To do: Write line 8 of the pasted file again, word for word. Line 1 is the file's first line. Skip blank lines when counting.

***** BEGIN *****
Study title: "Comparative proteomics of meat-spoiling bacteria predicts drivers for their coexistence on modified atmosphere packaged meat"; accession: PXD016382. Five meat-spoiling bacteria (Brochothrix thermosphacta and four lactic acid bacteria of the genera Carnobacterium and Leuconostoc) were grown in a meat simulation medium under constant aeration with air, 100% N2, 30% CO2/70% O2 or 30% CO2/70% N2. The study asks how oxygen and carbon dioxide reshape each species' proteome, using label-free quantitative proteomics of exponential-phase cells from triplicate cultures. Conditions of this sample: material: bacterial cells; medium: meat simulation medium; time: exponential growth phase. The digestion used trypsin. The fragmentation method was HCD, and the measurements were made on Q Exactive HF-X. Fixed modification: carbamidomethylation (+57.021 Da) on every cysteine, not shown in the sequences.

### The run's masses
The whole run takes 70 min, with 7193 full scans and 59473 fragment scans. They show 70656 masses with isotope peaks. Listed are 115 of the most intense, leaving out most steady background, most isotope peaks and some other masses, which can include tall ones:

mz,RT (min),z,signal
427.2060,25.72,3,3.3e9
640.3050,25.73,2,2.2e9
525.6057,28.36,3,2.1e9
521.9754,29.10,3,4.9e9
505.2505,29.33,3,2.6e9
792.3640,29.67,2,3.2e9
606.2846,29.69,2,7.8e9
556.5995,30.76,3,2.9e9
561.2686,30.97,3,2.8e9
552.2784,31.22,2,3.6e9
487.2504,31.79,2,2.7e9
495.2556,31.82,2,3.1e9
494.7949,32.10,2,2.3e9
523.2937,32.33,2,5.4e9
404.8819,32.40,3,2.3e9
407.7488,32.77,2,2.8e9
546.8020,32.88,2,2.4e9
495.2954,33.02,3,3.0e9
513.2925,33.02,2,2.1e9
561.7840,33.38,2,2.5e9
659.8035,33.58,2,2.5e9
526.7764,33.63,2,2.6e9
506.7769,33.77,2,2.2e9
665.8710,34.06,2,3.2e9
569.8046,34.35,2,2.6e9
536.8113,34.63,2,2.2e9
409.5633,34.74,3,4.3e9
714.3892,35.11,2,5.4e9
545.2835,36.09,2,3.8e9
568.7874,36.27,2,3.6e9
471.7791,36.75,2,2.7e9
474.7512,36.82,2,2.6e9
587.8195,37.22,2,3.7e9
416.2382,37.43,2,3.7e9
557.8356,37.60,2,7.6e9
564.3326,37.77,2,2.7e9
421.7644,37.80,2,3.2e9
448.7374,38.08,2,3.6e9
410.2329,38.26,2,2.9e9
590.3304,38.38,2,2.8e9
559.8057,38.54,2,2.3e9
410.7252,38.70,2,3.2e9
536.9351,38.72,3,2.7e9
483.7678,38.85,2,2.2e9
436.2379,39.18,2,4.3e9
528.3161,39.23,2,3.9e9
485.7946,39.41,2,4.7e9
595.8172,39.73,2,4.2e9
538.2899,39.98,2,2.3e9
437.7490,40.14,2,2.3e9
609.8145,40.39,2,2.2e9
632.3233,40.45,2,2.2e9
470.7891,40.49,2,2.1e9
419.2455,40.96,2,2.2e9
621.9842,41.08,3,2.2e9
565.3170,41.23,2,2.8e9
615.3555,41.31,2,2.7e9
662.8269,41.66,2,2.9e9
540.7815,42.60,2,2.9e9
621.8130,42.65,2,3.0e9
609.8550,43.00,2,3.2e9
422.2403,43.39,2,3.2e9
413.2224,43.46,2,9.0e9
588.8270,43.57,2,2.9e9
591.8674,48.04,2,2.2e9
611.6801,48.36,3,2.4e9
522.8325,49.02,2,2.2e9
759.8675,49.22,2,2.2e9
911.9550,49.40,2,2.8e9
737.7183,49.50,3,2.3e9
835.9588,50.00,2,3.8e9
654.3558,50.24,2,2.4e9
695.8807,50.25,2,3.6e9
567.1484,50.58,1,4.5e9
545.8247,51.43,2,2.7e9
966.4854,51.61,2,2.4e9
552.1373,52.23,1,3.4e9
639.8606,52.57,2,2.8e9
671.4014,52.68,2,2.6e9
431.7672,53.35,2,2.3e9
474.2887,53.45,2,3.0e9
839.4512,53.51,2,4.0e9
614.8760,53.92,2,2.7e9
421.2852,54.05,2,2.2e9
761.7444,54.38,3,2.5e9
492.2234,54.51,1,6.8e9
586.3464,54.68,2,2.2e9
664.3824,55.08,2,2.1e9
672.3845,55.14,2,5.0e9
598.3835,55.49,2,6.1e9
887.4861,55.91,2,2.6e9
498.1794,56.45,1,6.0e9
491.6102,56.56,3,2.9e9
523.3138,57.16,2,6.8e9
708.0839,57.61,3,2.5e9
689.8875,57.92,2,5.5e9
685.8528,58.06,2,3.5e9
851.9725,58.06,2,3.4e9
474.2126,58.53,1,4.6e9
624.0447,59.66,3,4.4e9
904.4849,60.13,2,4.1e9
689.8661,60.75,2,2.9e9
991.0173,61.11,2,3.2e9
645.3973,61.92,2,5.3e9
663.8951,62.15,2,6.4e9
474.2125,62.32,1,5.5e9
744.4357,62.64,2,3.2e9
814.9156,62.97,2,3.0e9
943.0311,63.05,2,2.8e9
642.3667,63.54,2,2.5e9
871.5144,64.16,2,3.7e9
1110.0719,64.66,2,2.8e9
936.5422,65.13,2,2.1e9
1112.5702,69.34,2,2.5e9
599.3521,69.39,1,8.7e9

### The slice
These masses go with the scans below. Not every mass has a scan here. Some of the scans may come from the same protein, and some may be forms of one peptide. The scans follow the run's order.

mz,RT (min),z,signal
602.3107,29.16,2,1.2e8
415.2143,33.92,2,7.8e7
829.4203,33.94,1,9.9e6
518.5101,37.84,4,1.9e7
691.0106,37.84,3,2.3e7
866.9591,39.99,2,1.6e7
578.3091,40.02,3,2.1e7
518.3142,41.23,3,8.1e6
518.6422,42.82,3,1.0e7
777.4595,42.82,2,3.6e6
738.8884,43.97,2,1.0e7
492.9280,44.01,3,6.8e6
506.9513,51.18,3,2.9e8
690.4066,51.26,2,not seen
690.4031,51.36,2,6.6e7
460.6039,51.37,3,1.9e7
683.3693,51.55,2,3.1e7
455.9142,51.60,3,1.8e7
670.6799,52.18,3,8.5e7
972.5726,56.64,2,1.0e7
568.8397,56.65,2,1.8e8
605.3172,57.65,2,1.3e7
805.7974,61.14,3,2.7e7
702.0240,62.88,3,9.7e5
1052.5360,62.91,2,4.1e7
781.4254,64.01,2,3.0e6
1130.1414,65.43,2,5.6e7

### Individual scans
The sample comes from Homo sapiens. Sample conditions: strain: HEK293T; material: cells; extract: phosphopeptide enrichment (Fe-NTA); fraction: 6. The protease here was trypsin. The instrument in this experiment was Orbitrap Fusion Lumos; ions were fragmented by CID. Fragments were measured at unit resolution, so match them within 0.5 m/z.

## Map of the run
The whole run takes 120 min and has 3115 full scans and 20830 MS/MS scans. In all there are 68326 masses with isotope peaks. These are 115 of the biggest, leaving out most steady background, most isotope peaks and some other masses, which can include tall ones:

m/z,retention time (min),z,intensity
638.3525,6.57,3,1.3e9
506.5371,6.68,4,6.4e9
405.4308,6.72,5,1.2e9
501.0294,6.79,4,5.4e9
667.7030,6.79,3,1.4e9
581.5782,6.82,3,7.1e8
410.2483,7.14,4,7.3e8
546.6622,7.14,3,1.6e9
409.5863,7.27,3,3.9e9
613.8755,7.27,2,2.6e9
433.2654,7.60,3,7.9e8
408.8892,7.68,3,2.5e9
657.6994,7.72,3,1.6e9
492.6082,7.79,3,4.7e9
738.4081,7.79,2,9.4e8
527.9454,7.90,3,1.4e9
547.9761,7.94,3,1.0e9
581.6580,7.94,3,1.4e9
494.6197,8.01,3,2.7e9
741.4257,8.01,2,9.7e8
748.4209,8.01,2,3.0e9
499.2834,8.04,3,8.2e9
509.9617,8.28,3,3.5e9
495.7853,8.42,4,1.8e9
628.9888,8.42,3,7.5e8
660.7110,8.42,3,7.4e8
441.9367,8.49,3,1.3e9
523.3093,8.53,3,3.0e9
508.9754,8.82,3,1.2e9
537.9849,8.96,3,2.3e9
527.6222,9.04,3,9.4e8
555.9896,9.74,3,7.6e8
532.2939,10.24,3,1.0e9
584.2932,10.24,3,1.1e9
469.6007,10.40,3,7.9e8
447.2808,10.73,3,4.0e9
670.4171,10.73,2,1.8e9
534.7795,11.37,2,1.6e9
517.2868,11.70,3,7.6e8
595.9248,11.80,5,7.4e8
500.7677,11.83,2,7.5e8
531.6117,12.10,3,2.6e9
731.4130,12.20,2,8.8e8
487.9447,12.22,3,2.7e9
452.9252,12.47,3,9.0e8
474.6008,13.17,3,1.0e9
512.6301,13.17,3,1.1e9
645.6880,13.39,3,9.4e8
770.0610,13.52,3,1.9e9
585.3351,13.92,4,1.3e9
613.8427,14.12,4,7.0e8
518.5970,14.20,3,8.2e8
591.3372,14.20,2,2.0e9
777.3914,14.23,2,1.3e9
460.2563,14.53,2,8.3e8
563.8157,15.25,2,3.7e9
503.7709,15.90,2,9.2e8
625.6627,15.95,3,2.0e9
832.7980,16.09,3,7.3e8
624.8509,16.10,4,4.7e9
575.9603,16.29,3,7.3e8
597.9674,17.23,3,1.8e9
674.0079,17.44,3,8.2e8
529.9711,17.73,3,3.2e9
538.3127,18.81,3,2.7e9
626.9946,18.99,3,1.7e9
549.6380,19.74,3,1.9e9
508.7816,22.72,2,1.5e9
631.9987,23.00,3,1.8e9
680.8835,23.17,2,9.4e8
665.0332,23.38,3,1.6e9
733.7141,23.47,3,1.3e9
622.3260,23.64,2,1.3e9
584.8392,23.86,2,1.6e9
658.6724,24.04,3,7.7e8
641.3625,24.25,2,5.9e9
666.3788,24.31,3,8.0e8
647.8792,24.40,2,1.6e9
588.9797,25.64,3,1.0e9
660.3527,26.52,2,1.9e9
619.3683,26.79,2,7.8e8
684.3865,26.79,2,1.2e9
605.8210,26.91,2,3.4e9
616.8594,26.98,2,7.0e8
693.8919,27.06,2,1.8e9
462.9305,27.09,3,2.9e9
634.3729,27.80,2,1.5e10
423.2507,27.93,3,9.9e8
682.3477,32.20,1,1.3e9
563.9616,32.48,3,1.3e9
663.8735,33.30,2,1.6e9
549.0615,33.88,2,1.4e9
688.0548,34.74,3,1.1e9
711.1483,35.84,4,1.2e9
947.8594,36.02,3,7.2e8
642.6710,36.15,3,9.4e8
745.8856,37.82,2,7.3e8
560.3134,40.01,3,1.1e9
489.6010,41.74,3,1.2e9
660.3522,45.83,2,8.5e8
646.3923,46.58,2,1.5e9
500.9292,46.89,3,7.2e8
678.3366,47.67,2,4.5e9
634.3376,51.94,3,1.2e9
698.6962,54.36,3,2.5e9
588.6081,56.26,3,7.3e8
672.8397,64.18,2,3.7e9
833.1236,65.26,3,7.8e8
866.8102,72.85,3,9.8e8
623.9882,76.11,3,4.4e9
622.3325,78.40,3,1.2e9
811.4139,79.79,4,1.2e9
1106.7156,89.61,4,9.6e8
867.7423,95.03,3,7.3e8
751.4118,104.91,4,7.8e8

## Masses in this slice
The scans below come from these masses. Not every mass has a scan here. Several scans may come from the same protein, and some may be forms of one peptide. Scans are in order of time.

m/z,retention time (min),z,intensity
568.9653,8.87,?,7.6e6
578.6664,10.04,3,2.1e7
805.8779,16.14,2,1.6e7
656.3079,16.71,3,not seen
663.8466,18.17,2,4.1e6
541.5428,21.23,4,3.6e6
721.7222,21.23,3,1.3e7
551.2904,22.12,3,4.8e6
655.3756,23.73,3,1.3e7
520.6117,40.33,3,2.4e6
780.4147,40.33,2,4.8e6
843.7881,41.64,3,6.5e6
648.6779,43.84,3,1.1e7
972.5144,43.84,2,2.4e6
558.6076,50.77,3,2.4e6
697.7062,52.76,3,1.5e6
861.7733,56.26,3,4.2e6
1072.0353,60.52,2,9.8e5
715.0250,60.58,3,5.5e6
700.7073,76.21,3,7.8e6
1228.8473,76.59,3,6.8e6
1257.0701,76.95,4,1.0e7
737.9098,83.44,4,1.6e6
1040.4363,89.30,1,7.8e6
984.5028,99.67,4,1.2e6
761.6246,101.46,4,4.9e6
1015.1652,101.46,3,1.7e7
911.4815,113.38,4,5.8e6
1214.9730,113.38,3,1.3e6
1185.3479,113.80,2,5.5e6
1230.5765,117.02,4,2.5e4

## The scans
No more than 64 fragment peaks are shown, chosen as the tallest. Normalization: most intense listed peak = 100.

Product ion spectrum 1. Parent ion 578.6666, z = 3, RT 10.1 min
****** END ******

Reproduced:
521.9754,29.10,3,4.9e9